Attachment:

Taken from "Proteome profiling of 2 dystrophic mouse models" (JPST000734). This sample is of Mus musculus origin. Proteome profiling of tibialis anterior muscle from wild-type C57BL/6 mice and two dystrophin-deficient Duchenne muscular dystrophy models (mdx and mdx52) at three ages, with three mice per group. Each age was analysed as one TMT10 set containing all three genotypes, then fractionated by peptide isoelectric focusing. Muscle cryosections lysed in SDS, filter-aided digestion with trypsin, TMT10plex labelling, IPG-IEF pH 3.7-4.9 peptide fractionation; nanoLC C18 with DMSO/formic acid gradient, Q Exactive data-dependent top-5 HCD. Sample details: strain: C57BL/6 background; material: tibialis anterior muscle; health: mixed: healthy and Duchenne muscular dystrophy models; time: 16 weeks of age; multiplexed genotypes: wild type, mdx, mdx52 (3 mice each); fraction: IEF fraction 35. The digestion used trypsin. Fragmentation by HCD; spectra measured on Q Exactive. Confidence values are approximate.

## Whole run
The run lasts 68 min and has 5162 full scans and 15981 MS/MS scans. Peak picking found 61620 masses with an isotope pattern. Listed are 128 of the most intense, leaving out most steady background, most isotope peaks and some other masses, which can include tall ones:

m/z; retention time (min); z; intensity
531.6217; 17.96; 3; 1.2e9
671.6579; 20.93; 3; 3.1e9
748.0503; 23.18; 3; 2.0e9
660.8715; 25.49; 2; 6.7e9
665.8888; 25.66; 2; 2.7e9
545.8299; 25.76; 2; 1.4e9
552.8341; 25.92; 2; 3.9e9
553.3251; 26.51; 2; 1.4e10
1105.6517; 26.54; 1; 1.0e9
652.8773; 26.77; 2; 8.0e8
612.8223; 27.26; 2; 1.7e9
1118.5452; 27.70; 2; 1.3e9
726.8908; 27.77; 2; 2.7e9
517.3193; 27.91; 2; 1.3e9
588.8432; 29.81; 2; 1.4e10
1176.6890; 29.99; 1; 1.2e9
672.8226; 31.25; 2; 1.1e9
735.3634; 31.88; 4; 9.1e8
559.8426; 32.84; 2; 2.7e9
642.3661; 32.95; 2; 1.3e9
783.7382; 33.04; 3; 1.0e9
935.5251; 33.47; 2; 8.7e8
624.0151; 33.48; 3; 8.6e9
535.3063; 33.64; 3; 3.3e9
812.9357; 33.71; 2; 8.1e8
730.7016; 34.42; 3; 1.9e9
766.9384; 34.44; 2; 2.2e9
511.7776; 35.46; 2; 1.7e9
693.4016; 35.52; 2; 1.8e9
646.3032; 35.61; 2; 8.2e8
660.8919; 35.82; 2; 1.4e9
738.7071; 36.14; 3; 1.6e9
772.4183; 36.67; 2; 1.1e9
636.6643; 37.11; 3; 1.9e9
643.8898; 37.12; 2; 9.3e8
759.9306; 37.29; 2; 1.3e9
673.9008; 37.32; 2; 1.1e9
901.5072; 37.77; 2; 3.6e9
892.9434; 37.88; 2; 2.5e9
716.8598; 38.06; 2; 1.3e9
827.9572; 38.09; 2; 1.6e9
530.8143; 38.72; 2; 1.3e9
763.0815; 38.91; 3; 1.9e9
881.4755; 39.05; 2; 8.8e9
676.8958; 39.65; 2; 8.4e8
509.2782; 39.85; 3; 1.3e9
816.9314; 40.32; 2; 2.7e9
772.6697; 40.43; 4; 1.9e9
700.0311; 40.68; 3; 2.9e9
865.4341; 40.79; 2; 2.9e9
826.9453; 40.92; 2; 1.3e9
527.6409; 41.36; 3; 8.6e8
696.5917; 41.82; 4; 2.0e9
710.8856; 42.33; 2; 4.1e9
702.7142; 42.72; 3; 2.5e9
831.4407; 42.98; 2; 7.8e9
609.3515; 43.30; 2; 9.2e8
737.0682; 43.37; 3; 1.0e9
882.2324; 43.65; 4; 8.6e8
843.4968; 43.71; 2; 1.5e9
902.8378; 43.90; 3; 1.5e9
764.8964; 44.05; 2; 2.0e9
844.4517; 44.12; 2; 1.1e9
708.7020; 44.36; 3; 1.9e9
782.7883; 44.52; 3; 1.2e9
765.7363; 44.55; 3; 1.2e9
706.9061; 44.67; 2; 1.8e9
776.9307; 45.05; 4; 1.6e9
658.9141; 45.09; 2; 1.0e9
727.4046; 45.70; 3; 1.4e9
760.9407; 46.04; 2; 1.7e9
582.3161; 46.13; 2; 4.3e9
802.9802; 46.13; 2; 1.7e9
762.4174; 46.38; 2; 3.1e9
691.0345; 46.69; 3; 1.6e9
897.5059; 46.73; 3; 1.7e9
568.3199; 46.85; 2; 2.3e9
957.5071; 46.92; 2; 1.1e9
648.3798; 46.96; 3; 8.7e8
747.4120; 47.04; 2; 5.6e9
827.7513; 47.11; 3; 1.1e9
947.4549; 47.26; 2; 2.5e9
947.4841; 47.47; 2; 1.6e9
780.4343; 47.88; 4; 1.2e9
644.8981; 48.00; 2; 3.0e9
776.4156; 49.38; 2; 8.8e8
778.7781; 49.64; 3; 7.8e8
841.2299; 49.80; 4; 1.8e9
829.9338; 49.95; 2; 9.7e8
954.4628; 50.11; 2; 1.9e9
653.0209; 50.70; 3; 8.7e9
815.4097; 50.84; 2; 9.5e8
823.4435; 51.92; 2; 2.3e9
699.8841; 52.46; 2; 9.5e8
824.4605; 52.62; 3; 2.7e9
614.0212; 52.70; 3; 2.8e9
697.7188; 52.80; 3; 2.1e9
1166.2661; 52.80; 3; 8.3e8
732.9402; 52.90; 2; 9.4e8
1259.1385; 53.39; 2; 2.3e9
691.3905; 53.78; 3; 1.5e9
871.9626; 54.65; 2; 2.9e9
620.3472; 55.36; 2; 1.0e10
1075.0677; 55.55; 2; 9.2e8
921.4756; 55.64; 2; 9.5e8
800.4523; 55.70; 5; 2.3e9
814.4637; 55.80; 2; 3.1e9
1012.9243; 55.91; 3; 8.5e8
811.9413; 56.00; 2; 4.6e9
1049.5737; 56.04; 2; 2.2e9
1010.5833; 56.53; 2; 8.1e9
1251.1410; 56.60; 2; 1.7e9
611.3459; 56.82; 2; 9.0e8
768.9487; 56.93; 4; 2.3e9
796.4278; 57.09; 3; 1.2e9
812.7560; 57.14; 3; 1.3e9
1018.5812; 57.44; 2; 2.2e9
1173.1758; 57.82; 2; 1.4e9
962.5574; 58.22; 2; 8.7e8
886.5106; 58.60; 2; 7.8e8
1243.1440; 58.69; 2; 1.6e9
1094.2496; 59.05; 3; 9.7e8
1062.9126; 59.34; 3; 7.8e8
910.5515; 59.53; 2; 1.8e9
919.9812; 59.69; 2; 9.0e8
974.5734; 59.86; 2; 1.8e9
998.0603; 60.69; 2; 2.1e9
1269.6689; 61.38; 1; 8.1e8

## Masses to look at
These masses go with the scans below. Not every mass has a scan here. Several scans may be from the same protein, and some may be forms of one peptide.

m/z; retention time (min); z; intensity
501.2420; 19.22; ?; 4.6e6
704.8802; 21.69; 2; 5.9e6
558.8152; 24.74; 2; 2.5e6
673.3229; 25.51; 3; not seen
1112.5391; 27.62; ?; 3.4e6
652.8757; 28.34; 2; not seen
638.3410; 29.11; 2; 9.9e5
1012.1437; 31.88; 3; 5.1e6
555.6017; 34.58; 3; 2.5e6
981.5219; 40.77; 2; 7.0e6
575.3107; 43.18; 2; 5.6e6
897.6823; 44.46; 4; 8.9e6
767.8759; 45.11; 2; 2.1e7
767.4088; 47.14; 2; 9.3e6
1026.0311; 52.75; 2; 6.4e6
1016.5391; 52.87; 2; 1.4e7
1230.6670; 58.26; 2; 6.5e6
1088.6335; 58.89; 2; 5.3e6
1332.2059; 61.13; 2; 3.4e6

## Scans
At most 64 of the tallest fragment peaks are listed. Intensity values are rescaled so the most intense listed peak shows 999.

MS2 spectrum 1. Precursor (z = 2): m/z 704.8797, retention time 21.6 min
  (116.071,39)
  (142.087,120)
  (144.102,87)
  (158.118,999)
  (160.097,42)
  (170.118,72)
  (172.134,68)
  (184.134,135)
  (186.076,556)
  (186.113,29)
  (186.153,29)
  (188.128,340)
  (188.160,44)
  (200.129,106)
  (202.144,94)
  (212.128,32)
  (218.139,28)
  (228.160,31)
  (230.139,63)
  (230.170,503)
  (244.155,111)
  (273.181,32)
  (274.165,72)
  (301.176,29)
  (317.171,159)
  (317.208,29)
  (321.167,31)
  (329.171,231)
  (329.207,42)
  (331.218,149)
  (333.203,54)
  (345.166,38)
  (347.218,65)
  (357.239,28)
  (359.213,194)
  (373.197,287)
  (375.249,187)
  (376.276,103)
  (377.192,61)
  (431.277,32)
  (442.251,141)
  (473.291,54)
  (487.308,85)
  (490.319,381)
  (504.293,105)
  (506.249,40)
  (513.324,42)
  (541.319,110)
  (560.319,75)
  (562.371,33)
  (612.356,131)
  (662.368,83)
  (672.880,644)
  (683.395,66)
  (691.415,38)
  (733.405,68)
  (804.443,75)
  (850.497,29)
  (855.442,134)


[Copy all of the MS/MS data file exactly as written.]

Taken from "Proteome profiling of 2 dystrophic mouse models" (JPST000734). This sample is of Mus musculus origin. Proteome profiling of tibialis anterior muscle from wild-type C57BL/6 mice and two dystrophin-deficient Duchenne muscular dystrophy models (mdx and mdx52) at three ages, with three mice per group. Each age was analysed as one TMT10 set containing all three genotypes, then fractionated by peptide isoelectric focusing. Muscle cryosections lysed in SDS, filter-aided digestion with trypsin, TMT10plex labelling, IPG-IEF pH 3.7-4.9 peptide fractionation; nanoLC C18 with DMSO/formic acid gradient, Q Exactive data-dependent top-5 HCD. Sample details: strain: C57BL/6 background; material: tibialis anterior muscle; health: mixed: healthy and Duchenne muscular dystrophy models; time: 16 weeks of age; multiplexed genotypes: wild type, mdx, mdx52 (3 mice each); fraction: IEF fraction 35. The digestion used trypsin. Fragmentation by HCD; spectra measured on Q Exactive. Confidence values are approximate.

## Whole run
The run lasts 68 min and has 5162 full scans and 15981 MS/MS scans. Peak picking found 61620 masses with an isotope pattern. Listed are 128 of the most intense, leaving out most steady background, most isotope peaks and some other masses, which can include tall ones:

m/z; retention time (min); z; intensity
531.6217; 17.96; 3; 1.2e9
671.6579; 20.93; 3; 3.1e9
748.0503; 23.18; 3; 2.0e9
660.8715; 25.49; 2; 6.7e9
665.8888; 25.66; 2; 2.7e9
545.8299; 25.76; 2; 1.4e9
552.8341; 25.92; 2; 3.9e9
553.3251; 26.51; 2; 1.4e10
1105.6517; 26.54; 1; 1.0e9
652.8773; 26.77; 2; 8.0e8
612.8223; 27.26; 2; 1.7e9
1118.5452; 27.70; 2; 1.3e9
726.8908; 27.77; 2; 2.7e9
517.3193; 27.91; 2; 1.3e9
588.8432; 29.81; 2; 1.4e10
1176.6890; 29.99; 1; 1.2e9
672.8226; 31.25; 2; 1.1e9
735.3634; 31.88; 4; 9.1e8
559.8426; 32.84; 2; 2.7e9
642.3661; 32.95; 2; 1.3e9
783.7382; 33.04; 3; 1.0e9
935.5251; 33.47; 2; 8.7e8
624.0151; 33.48; 3; 8.6e9
535.3063; 33.64; 3; 3.3e9
812.9357; 33.71; 2; 8.1e8
730.7016; 34.42; 3; 1.9e9
766.9384; 34.44; 2; 2.2e9
511.7776; 35.46; 2; 1.7e9
693.4016; 35.52; 2; 1.8e9
646.3032; 35.61; 2; 8.2e8
660.8919; 35.82; 2; 1.4e9
738.7071; 36.14; 3; 1.6e9
772.4183; 36.67; 2; 1.1e9
636.6643; 37.11; 3; 1.9e9
643.8898; 37.12; 2; 9.3e8
759.9306; 37.29; 2; 1.3e9
673.9008; 37.32; 2; 1.1e9
901.5072; 37.77; 2; 3.6e9
892.9434; 37.88; 2; 2.5e9
716.8598; 38.06; 2; 1.3e9
827.9572; 38.09; 2; 1.6e9
530.8143; 38.72; 2; 1.3e9
763.0815; 38.91; 3; 1.9e9
881.4755; 39.05; 2; 8.8e9
676.8958; 39.65; 2; 8.4e8
509.2782; 39.85; 3; 1.3e9
816.9314; 40.32; 2; 2.7e9
772.6697; 40.43; 4; 1.9e9
700.0311; 40.68; 3; 2.9e9
865.4341; 40.79; 2; 2.9e9
826.9453; 40.92; 2; 1.3e9
527.6409; 41.36; 3; 8.6e8
696.5917; 41.82; 4; 2.0e9
710.8856; 42.33; 2; 4.1e9
702.7142; 42.72; 3; 2.5e9
831.4407; 42.98; 2; 7.8e9
609.3515; 43.30; 2; 9.2e8
737.0682; 43.37; 3; 1.0e9
882.2324; 43.65; 4; 8.6e8
843.4968; 43.71; 2; 1.5e9
902.8378; 43.90; 3; 1.5e9
764.8964; 44.05; 2; 2.0e9
844.4517; 44.12; 2; 1.1e9
708.7020; 44.36; 3; 1.9e9
782.7883; 44.52; 3; 1.2e9
765.7363; 44.55; 3; 1.2e9
706.9061; 44.67; 2; 1.8e9
776.9307; 45.05; 4; 1.6e9
658.9141; 45.09; 2; 1.0e9
727.4046; 45.70; 3; 1.4e9
760.9407; 46.04; 2; 1.7e9
582.3161; 46.13; 2; 4.3e9
802.9802; 46.13; 2; 1.7e9
762.4174; 46.38; 2; 3.1e9
691.0345; 46.69; 3; 1.6e9
897.5059; 46.73; 3; 1.7e9
568.3199; 46.85; 2; 2.3e9
957.5071; 46.92; 2; 1.1e9
648.3798; 46.96; 3; 8.7e8
747.4120; 47.04; 2; 5.6e9
827.7513; 47.11; 3; 1.1e9
947.4549; 47.26; 2; 2.5e9
947.4841; 47.47; 2; 1.6e9
780.4343; 47.88; 4; 1.2e9
644.8981; 48.00; 2; 3.0e9
776.4156; 49.38; 2; 8.8e8
778.7781; 49.64; 3; 7.8e8
841.2299; 49.80; 4; 1.8e9
829.9338; 49.95; 2; 9.7e8
954.4628; 50.11; 2; 1.9e9
653.0209; 50.70; 3; 8.7e9
815.4097; 50.84; 2; 9.5e8
823.4435; 51.92; 2; 2.3e9
699.8841; 52.46; 2; 9.5e8
824.4605; 52.62; 3; 2.7e9
614.0212; 52.70; 3; 2.8e9
697.7188; 52.80; 3; 2.1e9
1166.2661; 52.80; 3; 8.3e8
732.9402; 52.90; 2; 9.4e8
1259.1385; 53.39; 2; 2.3e9
691.3905; 53.78; 3; 1.5e9
871.9626; 54.65; 2; 2.9e9
620.3472; 55.36; 2; 1.0e10
1075.0677; 55.55; 2; 9.2e8
921.4756; 55.64; 2; 9.5e8
800.4523; 55.70; 5; 2.3e9
814.4637; 55.80; 2; 3.1e9
1012.9243; 55.91; 3; 8.5e8
811.9413; 56.00; 2; 4.6e9
1049.5737; 56.04; 2; 2.2e9
1010.5833; 56.53; 2; 8.1e9
1251.1410; 56.60; 2; 1.7e9
611.3459; 56.82; 2; 9.0e8
768.9487; 56.93; 4; 2.3e9
796.4278; 57.09; 3; 1.2e9
812.7560; 57.14; 3; 1.3e9
1018.5812; 57.44; 2; 2.2e9
1173.1758; 57.82; 2; 1.4e9
962.5574; 58.22; 2; 8.7e8
886.5106; 58.60; 2; 7.8e8
1243.1440; 58.69; 2; 1.6e9
1094.2496; 59.05; 3; 9.7e8
1062.9126; 59.34; 3; 7.8e8
910.5515; 59.53; 2; 1.8e9
919.9812; 59.69; 2; 9.0e8
974.5734; 59.86; 2; 1.8e9
998.0603; 60.69; 2; 2.1e9
1269.6689; 61.38; 1; 8.1e8

## Masses to look at
These masses go with the scans below. Not every mass has a scan here. Several scans may be from the same protein, and some may be forms of one peptide.

m/z; retention time (min); z; intensity
501.2420; 19.22; ?; 4.6e6
704.8802; 21.69; 2; 5.9e6
558.8152; 24.74; 2; 2.5e6
673.3229; 25.51; 3; not seen
1112.5391; 27.62; ?; 3.4e6
652.8757; 28.34; 2; not seen
638.3410; 29.11; 2; 9.9e5
1012.1437; 31.88; 3; 5.1e6
555.6017; 34.58; 3; 2.5e6
981.5219; 40.77; 2; 7.0e6
575.3107; 43.18; 2; 5.6e6
897.6823; 44.46; 4; 8.9e6
767.8759; 45.11; 2; 2.1e7
767.4088; 47.14; 2; 9.3e6
1026.0311; 52.75; 2; 6.4e6
1016.5391; 52.87; 2; 1.4e7
1230.6670; 58.26; 2; 6.5e6
1088.6335; 58.89; 2; 5.3e6
1332.2059; 61.13; 2; 3.4e6

## Scans
At most 64 of the tallest fragment peaks are listed. Intensity values are rescaled so the most intense listed peak shows 999.

MS2 spectrum 1. Precursor (z = 2): m/z 704.8797, retention time 21.6 min
  (116.071,39)
  (142.087,120)
  (144.102,87)
  (158.118,999)
  (160.097,42)
  (170.118,72)
  (172.134,68)
  (184.134,135)
  (186.076,556)
  (186.113,29)
  (186.153,29)
  (188.128,340)
  (188.160,44)
  (200.129,106)
  (202.144,94)
  (212.128,32)
  (218.139,28)
  (228.160,31)
  (230.139,63)
  (230.170,503)
  (244.155,111)
  (273.181,32)
  (274.165,72)
  (301.176,29)
  (317.171,159)
  (317.208,29)
  (321.167,31)
  (329.171,231)
  (329.207,42)
  (331.218,149)
  (333.203,54)
  (345.166,38)
  (347.218,65)
  (357.239,28)
  (359.213,194)
  (373.197,287)
  (375.249,187)
  (376.276,103)
  (377.192,61)
  (431.277,32)
  (442.251,141)
  (473.291,54)
  (487.308,85)
  (490.319,381)
  (504.293,105)
  (506.249,40)
  (513.324,42)
  (541.319,110)
  (560.319,75)
  (562.371,33)
  (612.356,131)
  (662.368,83)
  (672.880,644)
  (683.395,66)
  (691.415,38)
  (733.405,68)
  (804.443,75)
  (850.497,29)
  (855.442,134)